Course code: CSR-1
  • Years with company: 9 months
  • Years programming: 17
  • Primary programming language: C
  • Other programming languages: None at the moment, all sorts in the past Java, C++, Haskell, Occam, Python..
  • Unit test harnesses: Unity
  • Something else: Not a fan of tea or hot drinks in general, which may be considered strange for an Englishman!
  • Test practice now: Unit testing for the areas where unit tests currently exist. Nightly smoke tests for daily builds, full system testing for release candidates.
  • Target system: Typically an eval board, containing one of our bluetooth chips with a whole bunch of peripherals around it to exercise all the functionality designed into our code base - buttons, I2S amplifiers, microphone inputs etc
  • Dev tools: In -house IDE and tools
  • Build time: 1-5 minutes
  • Coding standard: I try to folllow everything learned from Clean Code by Bob Martin, unfortunately our existing code base doesn't in a lot of places
  • Function too long: When it looks too long usually! If it does more than one thing or is more than about 20 lines of code then I'd consider it too long.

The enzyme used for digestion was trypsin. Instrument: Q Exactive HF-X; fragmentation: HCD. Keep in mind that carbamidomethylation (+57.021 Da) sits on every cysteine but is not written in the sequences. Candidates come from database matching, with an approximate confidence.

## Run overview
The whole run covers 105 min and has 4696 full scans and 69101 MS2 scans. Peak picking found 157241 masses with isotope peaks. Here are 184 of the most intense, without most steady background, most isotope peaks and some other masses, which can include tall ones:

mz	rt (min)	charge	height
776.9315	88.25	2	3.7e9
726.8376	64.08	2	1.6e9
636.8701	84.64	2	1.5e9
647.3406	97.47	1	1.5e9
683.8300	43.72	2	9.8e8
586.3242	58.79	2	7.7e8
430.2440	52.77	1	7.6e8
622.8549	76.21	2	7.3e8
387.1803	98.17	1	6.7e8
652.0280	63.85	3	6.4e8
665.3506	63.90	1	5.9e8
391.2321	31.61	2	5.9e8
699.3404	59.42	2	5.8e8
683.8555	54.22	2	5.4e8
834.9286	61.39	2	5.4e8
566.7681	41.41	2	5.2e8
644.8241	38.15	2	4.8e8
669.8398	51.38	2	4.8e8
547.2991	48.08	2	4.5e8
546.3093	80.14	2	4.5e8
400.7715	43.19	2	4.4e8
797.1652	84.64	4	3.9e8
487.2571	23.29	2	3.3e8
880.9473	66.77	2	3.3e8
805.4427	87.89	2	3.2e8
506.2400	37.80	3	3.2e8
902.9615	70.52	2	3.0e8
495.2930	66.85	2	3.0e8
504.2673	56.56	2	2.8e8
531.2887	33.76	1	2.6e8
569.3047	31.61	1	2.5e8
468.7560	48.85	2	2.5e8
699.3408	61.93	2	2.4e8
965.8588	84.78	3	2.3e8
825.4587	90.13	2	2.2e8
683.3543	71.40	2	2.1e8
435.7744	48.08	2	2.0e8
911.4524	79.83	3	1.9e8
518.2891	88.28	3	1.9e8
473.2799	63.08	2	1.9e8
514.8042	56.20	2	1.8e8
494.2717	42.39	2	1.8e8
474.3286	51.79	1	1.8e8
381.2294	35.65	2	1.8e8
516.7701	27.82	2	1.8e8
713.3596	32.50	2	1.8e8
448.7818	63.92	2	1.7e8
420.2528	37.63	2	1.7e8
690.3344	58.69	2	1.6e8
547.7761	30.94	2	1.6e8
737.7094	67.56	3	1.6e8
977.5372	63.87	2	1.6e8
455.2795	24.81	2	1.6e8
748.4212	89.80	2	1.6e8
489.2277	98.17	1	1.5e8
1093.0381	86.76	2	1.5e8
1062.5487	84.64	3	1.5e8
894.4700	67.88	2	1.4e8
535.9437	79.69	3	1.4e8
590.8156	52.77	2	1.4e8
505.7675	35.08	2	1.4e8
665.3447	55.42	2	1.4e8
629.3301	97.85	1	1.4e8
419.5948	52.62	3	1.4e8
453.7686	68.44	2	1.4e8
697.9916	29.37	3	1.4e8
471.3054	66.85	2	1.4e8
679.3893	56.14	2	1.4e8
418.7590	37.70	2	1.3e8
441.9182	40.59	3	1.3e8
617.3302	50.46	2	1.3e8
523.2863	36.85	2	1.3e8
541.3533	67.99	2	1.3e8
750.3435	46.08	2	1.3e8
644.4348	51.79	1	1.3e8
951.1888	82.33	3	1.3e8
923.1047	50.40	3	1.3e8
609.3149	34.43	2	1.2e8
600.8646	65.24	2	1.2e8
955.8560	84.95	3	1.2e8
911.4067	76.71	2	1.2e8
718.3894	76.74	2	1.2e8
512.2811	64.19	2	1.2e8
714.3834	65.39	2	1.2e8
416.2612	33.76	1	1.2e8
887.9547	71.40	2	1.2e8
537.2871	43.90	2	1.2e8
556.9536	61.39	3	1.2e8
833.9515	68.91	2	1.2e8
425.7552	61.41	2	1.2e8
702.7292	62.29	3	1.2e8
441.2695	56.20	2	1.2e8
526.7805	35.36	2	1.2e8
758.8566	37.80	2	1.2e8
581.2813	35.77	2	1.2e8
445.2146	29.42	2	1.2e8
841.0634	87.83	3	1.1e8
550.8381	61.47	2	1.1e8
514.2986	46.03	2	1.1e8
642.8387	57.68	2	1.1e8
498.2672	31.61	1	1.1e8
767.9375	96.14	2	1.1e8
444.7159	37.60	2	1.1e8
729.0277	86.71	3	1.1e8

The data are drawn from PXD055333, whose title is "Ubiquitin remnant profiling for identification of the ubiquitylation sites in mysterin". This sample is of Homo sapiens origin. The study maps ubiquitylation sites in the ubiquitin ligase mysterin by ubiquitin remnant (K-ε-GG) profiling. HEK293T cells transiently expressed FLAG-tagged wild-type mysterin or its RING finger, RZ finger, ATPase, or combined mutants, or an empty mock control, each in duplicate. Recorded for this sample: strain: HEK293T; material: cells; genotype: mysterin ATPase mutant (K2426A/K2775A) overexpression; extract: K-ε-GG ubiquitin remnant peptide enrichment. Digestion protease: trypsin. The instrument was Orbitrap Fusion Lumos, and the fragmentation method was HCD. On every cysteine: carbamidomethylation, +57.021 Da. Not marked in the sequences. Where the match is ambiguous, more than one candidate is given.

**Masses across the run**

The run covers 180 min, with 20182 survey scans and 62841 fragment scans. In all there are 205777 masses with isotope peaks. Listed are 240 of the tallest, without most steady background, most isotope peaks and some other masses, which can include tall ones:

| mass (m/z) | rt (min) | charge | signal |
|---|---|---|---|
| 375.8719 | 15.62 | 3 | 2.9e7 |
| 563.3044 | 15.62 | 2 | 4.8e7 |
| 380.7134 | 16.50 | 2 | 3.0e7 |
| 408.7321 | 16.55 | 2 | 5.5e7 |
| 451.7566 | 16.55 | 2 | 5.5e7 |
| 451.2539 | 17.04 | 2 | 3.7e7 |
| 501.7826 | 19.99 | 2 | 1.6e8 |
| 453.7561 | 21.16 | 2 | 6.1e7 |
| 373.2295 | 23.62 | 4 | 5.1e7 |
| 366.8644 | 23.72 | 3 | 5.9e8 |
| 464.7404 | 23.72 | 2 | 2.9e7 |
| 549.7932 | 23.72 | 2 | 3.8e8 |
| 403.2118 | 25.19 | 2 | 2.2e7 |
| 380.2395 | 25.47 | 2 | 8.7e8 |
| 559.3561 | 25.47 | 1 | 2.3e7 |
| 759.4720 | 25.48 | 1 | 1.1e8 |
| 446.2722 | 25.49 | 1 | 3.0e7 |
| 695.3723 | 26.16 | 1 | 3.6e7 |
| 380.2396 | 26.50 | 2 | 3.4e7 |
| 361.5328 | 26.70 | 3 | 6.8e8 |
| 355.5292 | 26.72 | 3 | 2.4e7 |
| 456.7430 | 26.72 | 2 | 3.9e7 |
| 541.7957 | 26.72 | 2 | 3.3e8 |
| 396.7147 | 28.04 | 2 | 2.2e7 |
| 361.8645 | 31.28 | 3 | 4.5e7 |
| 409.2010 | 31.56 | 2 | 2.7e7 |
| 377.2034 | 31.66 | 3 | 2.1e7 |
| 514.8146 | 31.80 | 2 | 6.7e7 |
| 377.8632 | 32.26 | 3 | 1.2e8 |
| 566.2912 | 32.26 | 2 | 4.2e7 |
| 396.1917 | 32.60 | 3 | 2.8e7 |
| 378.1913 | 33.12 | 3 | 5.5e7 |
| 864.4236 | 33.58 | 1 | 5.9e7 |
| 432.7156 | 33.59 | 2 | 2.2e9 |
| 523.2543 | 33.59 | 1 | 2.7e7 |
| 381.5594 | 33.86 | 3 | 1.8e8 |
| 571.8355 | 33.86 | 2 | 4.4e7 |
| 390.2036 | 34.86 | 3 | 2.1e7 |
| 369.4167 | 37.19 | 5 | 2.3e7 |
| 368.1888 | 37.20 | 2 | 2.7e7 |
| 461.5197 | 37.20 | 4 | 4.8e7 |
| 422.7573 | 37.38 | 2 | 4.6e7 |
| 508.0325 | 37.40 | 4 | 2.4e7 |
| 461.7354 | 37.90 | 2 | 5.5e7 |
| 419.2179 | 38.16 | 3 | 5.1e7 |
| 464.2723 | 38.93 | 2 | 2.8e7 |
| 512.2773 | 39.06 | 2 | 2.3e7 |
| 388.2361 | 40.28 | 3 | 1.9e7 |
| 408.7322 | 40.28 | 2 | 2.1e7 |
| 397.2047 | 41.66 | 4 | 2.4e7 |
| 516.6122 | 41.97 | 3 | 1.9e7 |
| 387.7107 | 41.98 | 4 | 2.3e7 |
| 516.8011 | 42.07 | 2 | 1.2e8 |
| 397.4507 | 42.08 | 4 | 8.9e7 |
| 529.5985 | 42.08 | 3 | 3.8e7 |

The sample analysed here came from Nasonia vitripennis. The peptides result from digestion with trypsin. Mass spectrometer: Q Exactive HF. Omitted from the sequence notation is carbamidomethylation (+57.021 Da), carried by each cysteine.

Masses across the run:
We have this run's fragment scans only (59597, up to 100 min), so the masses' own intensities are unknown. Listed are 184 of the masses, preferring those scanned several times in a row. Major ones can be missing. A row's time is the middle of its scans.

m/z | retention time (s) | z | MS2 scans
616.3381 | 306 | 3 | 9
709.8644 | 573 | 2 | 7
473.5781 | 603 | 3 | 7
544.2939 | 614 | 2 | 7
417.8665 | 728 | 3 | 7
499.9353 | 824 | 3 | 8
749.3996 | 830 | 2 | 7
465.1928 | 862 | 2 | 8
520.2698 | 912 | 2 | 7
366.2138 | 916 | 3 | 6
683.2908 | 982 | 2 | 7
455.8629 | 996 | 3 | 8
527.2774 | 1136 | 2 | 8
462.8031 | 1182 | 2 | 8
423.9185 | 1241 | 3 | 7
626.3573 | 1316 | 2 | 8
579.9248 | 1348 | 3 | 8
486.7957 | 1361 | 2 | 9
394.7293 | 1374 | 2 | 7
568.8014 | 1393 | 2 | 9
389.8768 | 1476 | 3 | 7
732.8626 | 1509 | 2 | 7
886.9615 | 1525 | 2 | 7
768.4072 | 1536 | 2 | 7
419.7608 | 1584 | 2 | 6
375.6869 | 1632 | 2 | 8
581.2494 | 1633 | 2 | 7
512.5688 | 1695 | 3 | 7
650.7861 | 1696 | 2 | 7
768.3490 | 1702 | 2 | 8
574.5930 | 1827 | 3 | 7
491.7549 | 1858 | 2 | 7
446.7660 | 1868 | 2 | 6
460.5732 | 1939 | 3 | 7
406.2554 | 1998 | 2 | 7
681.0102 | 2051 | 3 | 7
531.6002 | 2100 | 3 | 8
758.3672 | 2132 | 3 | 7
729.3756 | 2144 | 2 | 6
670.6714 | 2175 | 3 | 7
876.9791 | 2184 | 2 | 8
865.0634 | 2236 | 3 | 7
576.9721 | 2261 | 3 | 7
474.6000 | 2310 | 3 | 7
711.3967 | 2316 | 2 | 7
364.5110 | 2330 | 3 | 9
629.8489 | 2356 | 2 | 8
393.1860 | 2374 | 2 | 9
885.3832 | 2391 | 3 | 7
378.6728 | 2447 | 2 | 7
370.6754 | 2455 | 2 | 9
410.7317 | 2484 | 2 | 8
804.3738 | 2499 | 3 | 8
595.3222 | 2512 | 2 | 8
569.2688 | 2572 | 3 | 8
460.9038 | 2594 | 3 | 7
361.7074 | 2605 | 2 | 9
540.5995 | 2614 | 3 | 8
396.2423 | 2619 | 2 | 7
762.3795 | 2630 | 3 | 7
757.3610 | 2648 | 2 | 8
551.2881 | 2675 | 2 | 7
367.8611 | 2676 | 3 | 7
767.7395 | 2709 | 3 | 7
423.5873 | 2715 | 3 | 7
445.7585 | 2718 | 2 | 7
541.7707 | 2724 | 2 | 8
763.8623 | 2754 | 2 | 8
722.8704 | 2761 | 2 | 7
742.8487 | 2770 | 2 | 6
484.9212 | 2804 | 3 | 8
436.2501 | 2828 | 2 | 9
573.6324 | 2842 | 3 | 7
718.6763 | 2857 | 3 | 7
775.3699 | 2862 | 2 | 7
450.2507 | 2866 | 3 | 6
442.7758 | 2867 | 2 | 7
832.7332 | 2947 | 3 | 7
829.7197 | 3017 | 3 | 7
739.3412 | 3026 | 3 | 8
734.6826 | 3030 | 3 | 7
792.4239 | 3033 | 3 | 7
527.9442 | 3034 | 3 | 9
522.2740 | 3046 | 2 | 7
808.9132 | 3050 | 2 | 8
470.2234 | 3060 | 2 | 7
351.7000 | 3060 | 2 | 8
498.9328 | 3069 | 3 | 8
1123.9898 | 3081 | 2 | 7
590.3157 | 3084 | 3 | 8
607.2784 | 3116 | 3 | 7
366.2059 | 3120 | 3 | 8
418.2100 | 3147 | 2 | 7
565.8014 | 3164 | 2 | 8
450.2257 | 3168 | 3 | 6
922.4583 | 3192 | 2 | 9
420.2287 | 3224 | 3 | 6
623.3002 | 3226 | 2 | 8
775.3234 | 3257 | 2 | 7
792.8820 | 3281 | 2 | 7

• Code reviews: Changes are made to the code through changelists, and every changelist must be reviewed by someone qualified to review the specific area, before submitting.
  • Code time: 15
  • Test time: 60
  • Debug time: 25
  • Favorite thing about dev: Challenge of coming up with elegant solutions to problems.
  • Least favorite thing about dev: Random results when testing on real hardware, working on hard to follow or rotten code.
  • Tdd knowledge: Basic idea & the benefits - identify new functionality, write failing test to exercise it, add minimum code required to pass test, refactor, re-test, repeat - leaving a suite of tests to be used to give confidence when modifying code in the future.
  • Why are you attending: To further my knowledge and use it to improve our code base! I completely buy in to the methodology and the benefits it brings, but having never used it before it can sometimes be hard to see how to apply it in the best way to what we do.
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